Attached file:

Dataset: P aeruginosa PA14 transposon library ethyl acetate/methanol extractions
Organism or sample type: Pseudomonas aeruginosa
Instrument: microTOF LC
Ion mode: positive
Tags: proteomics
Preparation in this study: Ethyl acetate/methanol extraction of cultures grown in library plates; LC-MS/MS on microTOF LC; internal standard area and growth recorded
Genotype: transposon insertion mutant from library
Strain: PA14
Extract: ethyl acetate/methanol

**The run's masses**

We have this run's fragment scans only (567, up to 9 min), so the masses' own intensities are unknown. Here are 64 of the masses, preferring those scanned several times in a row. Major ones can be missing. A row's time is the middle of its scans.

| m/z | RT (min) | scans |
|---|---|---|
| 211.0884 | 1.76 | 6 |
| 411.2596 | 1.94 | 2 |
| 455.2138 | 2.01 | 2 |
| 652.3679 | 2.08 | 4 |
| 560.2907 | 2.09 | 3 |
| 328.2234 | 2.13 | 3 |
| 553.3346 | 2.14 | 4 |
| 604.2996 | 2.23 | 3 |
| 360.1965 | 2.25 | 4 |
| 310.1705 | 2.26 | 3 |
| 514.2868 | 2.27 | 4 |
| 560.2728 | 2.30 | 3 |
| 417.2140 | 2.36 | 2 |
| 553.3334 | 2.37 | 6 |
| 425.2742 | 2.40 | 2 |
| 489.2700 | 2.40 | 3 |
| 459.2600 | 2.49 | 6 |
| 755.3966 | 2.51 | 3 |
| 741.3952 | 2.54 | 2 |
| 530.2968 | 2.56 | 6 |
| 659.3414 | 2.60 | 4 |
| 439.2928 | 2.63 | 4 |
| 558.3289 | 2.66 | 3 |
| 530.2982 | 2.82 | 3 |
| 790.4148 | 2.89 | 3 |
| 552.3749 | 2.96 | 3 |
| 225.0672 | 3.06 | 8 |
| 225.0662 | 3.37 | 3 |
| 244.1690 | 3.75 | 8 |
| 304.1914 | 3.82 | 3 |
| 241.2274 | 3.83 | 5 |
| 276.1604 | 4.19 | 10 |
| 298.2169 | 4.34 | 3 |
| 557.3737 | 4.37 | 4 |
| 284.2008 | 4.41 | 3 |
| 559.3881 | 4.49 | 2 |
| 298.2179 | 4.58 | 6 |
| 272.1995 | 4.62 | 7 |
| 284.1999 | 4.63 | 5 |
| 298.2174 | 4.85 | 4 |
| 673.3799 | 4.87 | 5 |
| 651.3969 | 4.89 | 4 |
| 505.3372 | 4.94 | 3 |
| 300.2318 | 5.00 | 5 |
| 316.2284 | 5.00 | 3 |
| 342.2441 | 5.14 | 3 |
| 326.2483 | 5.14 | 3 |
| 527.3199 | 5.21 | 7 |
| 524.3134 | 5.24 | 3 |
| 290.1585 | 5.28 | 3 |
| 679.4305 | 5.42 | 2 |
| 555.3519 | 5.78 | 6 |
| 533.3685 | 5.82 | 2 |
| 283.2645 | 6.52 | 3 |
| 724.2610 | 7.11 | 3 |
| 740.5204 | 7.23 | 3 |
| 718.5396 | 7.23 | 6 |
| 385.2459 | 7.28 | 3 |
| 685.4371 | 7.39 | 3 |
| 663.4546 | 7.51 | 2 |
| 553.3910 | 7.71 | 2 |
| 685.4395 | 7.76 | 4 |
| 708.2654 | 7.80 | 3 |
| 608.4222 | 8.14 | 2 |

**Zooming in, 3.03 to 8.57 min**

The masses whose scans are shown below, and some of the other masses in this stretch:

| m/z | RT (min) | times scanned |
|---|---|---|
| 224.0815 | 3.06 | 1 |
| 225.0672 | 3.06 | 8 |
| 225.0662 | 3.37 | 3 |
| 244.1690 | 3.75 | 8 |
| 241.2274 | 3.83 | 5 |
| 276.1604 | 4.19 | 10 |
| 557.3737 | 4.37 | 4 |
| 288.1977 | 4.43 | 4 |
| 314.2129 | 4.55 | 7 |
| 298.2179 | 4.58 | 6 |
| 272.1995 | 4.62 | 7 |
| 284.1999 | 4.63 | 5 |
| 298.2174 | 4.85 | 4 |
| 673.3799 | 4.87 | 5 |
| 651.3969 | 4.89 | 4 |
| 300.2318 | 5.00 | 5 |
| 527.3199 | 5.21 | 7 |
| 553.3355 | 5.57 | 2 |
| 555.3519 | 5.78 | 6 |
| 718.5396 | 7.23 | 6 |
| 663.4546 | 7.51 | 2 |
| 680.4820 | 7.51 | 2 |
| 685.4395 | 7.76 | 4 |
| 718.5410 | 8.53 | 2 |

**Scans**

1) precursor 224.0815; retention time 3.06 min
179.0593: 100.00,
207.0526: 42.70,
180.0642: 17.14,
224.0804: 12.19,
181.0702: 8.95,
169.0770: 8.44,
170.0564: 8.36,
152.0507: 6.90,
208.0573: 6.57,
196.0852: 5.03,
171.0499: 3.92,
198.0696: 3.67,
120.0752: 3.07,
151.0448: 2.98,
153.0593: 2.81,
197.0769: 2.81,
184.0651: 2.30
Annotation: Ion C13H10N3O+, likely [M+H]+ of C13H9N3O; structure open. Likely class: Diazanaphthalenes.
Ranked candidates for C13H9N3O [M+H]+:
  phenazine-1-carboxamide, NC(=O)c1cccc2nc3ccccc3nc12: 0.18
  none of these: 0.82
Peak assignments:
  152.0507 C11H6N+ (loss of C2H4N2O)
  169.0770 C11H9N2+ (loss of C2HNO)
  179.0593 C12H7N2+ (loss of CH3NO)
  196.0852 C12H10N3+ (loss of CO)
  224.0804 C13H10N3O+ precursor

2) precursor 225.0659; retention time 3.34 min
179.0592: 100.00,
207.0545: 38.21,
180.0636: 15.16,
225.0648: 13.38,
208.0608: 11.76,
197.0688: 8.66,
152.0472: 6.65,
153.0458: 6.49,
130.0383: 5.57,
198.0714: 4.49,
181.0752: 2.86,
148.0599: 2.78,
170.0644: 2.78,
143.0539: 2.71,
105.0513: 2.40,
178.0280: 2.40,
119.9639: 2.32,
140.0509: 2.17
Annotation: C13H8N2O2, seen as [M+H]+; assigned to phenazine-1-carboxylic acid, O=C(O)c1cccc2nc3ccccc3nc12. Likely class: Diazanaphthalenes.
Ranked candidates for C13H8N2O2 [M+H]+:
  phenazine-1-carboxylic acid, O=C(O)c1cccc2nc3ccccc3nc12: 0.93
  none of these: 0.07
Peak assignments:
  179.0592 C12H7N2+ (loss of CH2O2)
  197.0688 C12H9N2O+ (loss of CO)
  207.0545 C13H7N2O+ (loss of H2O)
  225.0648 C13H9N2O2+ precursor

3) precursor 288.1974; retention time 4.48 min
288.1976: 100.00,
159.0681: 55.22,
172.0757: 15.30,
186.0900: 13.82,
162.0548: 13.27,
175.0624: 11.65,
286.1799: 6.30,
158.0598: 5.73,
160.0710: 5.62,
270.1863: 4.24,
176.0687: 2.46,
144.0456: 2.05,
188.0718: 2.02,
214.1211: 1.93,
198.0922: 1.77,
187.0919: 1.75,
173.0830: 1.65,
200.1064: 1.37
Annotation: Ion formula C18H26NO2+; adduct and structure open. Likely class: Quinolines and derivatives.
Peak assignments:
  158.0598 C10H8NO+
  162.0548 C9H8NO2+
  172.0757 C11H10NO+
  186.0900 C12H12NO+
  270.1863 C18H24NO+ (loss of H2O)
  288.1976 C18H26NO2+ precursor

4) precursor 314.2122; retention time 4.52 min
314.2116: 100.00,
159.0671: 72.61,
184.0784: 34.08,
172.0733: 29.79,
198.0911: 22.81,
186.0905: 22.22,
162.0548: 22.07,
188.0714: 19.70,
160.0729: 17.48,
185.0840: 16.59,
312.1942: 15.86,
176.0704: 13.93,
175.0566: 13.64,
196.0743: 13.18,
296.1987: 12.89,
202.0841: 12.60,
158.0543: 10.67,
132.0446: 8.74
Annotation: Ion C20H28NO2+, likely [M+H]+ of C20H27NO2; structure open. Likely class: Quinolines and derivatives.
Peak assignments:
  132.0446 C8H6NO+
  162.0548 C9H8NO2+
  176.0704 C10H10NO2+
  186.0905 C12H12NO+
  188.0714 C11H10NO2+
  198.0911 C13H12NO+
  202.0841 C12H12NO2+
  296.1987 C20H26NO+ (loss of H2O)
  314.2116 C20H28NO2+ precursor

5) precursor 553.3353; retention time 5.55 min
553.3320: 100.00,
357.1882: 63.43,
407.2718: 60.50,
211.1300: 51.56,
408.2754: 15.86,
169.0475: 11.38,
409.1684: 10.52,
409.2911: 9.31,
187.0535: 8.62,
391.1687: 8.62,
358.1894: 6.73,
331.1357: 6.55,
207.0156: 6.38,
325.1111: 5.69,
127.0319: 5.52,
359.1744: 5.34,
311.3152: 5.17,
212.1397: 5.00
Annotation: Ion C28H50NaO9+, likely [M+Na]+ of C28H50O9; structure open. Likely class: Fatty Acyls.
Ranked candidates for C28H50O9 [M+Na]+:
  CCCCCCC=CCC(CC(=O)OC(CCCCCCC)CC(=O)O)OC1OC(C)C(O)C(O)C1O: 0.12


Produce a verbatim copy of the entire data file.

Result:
Dataset: P aeruginosa PA14 transposon library ethyl acetate/methanol extractions
Organism or sample type: Pseudomonas aeruginosa
Instrument: microTOF LC
Ion mode: positive
Tags: proteomics
Preparation in this study: Ethyl acetate/methanol extraction of cultures grown in library plates; LC-MS/MS on microTOF LC; internal standard area and growth recorded
Genotype: transposon insertion mutant from library
Strain: PA14
Extract: ethyl acetate/methanol

**The run's masses**

We have this run's fragment scans only (567, up to 9 min), so the masses' own intensities are unknown. Here are 64 of the masses, preferring those scanned several times in a row. Major ones can be missing. A row's time is the middle of its scans.

| m/z | RT (min) | scans |
|---|---|---|
| 211.0884 | 1.76 | 6 |
| 411.2596 | 1.94 | 2 |
| 455.2138 | 2.01 | 2 |
| 652.3679 | 2.08 | 4 |
| 560.2907 | 2.09 | 3 |
| 328.2234 | 2.13 | 3 |
| 553.3346 | 2.14 | 4 |
| 604.2996 | 2.23 | 3 |
| 360.1965 | 2.25 | 4 |
| 310.1705 | 2.26 | 3 |
| 514.2868 | 2.27 | 4 |
| 560.2728 | 2.30 | 3 |
| 417.2140 | 2.36 | 2 |
| 553.3334 | 2.37 | 6 |
| 425.2742 | 2.40 | 2 |
| 489.2700 | 2.40 | 3 |
| 459.2600 | 2.49 | 6 |
| 755.3966 | 2.51 | 3 |
| 741.3952 | 2.54 | 2 |
| 530.2968 | 2.56 | 6 |
| 659.3414 | 2.60 | 4 |
| 439.2928 | 2.63 | 4 |
| 558.3289 | 2.66 | 3 |
| 530.2982 | 2.82 | 3 |
| 790.4148 | 2.89 | 3 |
| 552.3749 | 2.96 | 3 |
| 225.0672 | 3.06 | 8 |
| 225.0662 | 3.37 | 3 |
| 244.1690 | 3.75 | 8 |
| 304.1914 | 3.82 | 3 |
| 241.2274 | 3.83 | 5 |
| 276.1604 | 4.19 | 10 |
| 298.2169 | 4.34 | 3 |
| 557.3737 | 4.37 | 4 |
| 284.2008 | 4.41 | 3 |
| 559.3881 | 4.49 | 2 |
| 298.2179 | 4.58 | 6 |
| 272.1995 | 4.62 | 7 |
| 284.1999 | 4.63 | 5 |
| 298.2174 | 4.85 | 4 |
| 673.3799 | 4.87 | 5 |
| 651.3969 | 4.89 | 4 |
| 505.3372 | 4.94 | 3 |
| 300.2318 | 5.00 | 5 |
| 316.2284 | 5.00 | 3 |
| 342.2441 | 5.14 | 3 |
| 326.2483 | 5.14 | 3 |
| 527.3199 | 5.21 | 7 |
| 524.3134 | 5.24 | 3 |
| 290.1585 | 5.28 | 3 |
| 679.4305 | 5.42 | 2 |
| 555.3519 | 5.78 | 6 |
| 533.3685 | 5.82 | 2 |
| 283.2645 | 6.52 | 3 |
| 724.2610 | 7.11 | 3 |
| 740.5204 | 7.23 | 3 |
| 718.5396 | 7.23 | 6 |
| 385.2459 | 7.28 | 3 |
| 685.4371 | 7.39 | 3 |
| 663.4546 | 7.51 | 2 |
| 553.3910 | 7.71 | 2 |
| 685.4395 | 7.76 | 4 |
| 708.2654 | 7.80 | 3 |
| 608.4222 | 8.14 | 2 |

**Zooming in, 3.03 to 8.57 min**

The masses whose scans are shown below, and some of the other masses in this stretch:

| m/z | RT (min) | times scanned |
|---|---|---|
| 224.0815 | 3.06 | 1 |
| 225.0672 | 3.06 | 8 |
| 225.0662 | 3.37 | 3 |
| 244.1690 | 3.75 | 8 |
| 241.2274 | 3.83 | 5 |
| 276.1604 | 4.19 | 10 |
| 557.3737 | 4.37 | 4 |
| 288.1977 | 4.43 | 4 |
| 314.2129 | 4.55 | 7 |
| 298.2179 | 4.58 | 6 |
| 272.1995 | 4.62 | 7 |
| 284.1999 | 4.63 | 5 |
| 298.2174 | 4.85 | 4 |
| 673.3799 | 4.87 | 5 |
| 651.3969 | 4.89 | 4 |
| 300.2318 | 5.00 | 5 |
| 527.3199 | 5.21 | 7 |
| 553.3355 | 5.57 | 2 |
| 555.3519 | 5.78 | 6 |
| 718.5396 | 7.23 | 6 |
| 663.4546 | 7.51 | 2 |
| 680.4820 | 7.51 | 2 |
| 685.4395 | 7.76 | 4 |
| 718.5410 | 8.53 | 2 |

**Scans**

1) precursor 224.0815; retention time 3.06 min
179.0593: 100.00,
207.0526: 42.70,
180.0642: 17.14,
224.0804: 12.19,
181.0702: 8.95,
169.0770: 8.44,
170.0564: 8.36,
152.0507: 6.90,
208.0573: 6.57,
196.0852: 5.03,
171.0499: 3.92,
198.0696: 3.67,
120.0752: 3.07,
151.0448: 2.98,
153.0593: 2.81,
197.0769: 2.81,
184.0651: 2.30
Annotation: Ion C13H10N3O+, likely [M+H]+ of C13H9N3O; structure open. Likely class: Diazanaphthalenes.
Ranked candidates for C13H9N3O [M+H]+:
  phenazine-1-carboxamide, NC(=O)c1cccc2nc3ccccc3nc12: 0.18
  none of these: 0.82
Peak assignments:
  152.0507 C11H6N+ (loss of C2H4N2O)
  169.0770 C11H9N2+ (loss of C2HNO)
  179.0593 C12H7N2+ (loss of CH3NO)
  196.0852 C12H10N3+ (loss of CO)
  224.0804 C13H10N3O+ precursor

2) precursor 225.0659; retention time 3.34 min
179.0592: 100.00,
207.0545: 38.21,
180.0636: 15.16,
225.0648: 13.38,
208.0608: 11.76,
197.0688: 8.66,
152.0472: 6.65,
153.0458: 6.49,
130.0383: 5.57,
198.0714: 4.49,
181.0752: 2.86,
148.0599: 2.78,
170.0644: 2.78,
143.0539: 2.71,
105.0513: 2.40,
178.0280: 2.40,
119.9639: 2.32,
140.0509: 2.17
Annotation: C13H8N2O2, seen as [M+H]+; assigned to phenazine-1-carboxylic acid, O=C(O)c1cccc2nc3ccccc3nc12. Likely class: Diazanaphthalenes.
Ranked candidates for C13H8N2O2 [M+H]+:
  phenazine-1-carboxylic acid, O=C(O)c1cccc2nc3ccccc3nc12: 0.93
  none of these: 0.07
Peak assignments:
  179.0592 C12H7N2+ (loss of CH2O2)
  197.0688 C12H9N2O+ (loss of CO)
  207.0545 C13H7N2O+ (loss of H2O)
  225.0648 C13H9N2O2+ precursor

3) precursor 288.1974; retention time 4.48 min
288.1976: 100.00,
159.0681: 55.22,
172.0757: 15.30,
186.0900: 13.82,
162.0548: 13.27,
175.0624: 11.65,
286.1799: 6.30,
158.0598: 5.73,
160.0710: 5.62,
270.1863: 4.24,
176.0687: 2.46,
144.0456: 2.05,
188.0718: 2.02,
214.1211: 1.93,
198.0922: 1.77,
187.0919: 1.75,
173.0830: 1.65,
200.1064: 1.37
Annotation: Ion formula C18H26NO2+; adduct and structure open. Likely class: Quinolines and derivatives.
Peak assignments:
  158.0598 C10H8NO+
  162.0548 C9H8NO2+
  172.0757 C11H10NO+
  186.0900 C12H12NO+
  270.1863 C18H24NO+ (loss of H2O)
  288.1976 C18H26NO2+ precursor

4) precursor 314.2122; retention time 4.52 min
314.2116: 100.00,
159.0671: 72.61,
184.0784: 34.08,
172.0733: 29.79,
198.0911: 22.81,
186.0905: 22.22,
162.0548: 22.07,
188.0714: 19.70,
160.0729: 17.48,
185.0840: 16.59,
312.1942: 15.86,
176.0704: 13.93,
175.0566: 13.64,
196.0743: 13.18,
296.1987: 12.89,
202.0841: 12.60,
158.0543: 10.67,
132.0446: 8.74
Annotation: Ion C20H28NO2+, likely [M+H]+ of C20H27NO2; structure open. Likely class: Quinolines and derivatives.
Peak assignments:
  132.0446 C8H6NO+
  162.0548 C9H8NO2+
  176.0704 C10H10NO2+
  186.0905 C12H12NO+
  188.0714 C11H10NO2+
  198.0911 C13H12NO+
  202.0841 C12H12NO2+
  296.1987 C20H26NO+ (loss of H2O)
  314.2116 C20H28NO2+ precursor

5) precursor 553.3353; retention time 5.55 min
553.3320: 100.00,
357.1882: 63.43,
407.2718: 60.50,
211.1300: 51.56,
408.2754: 15.86,
169.0475: 11.38,
409.1684: 10.52,
409.2911: 9.31,
187.0535: 8.62,
391.1687: 8.62,
358.1894: 6.73,
331.1357: 6.55,
207.0156: 6.38,
325.1111: 5.69,
127.0319: 5.52,
359.1744: 5.34,
311.3152: 5.17,
212.1397: 5.00
Annotation: Ion C28H50NaO9+, likely [M+Na]+ of C28H50O9; structure open. Likely class: Fatty Acyls.
Ranked candidates for C28H50O9 [M+Na]+:
  CCCCCCC=CCC(CC(=O)OC(CCCCCCC)CC(=O)O)OC1OC(C)C(O)C(O)C1O: 0.12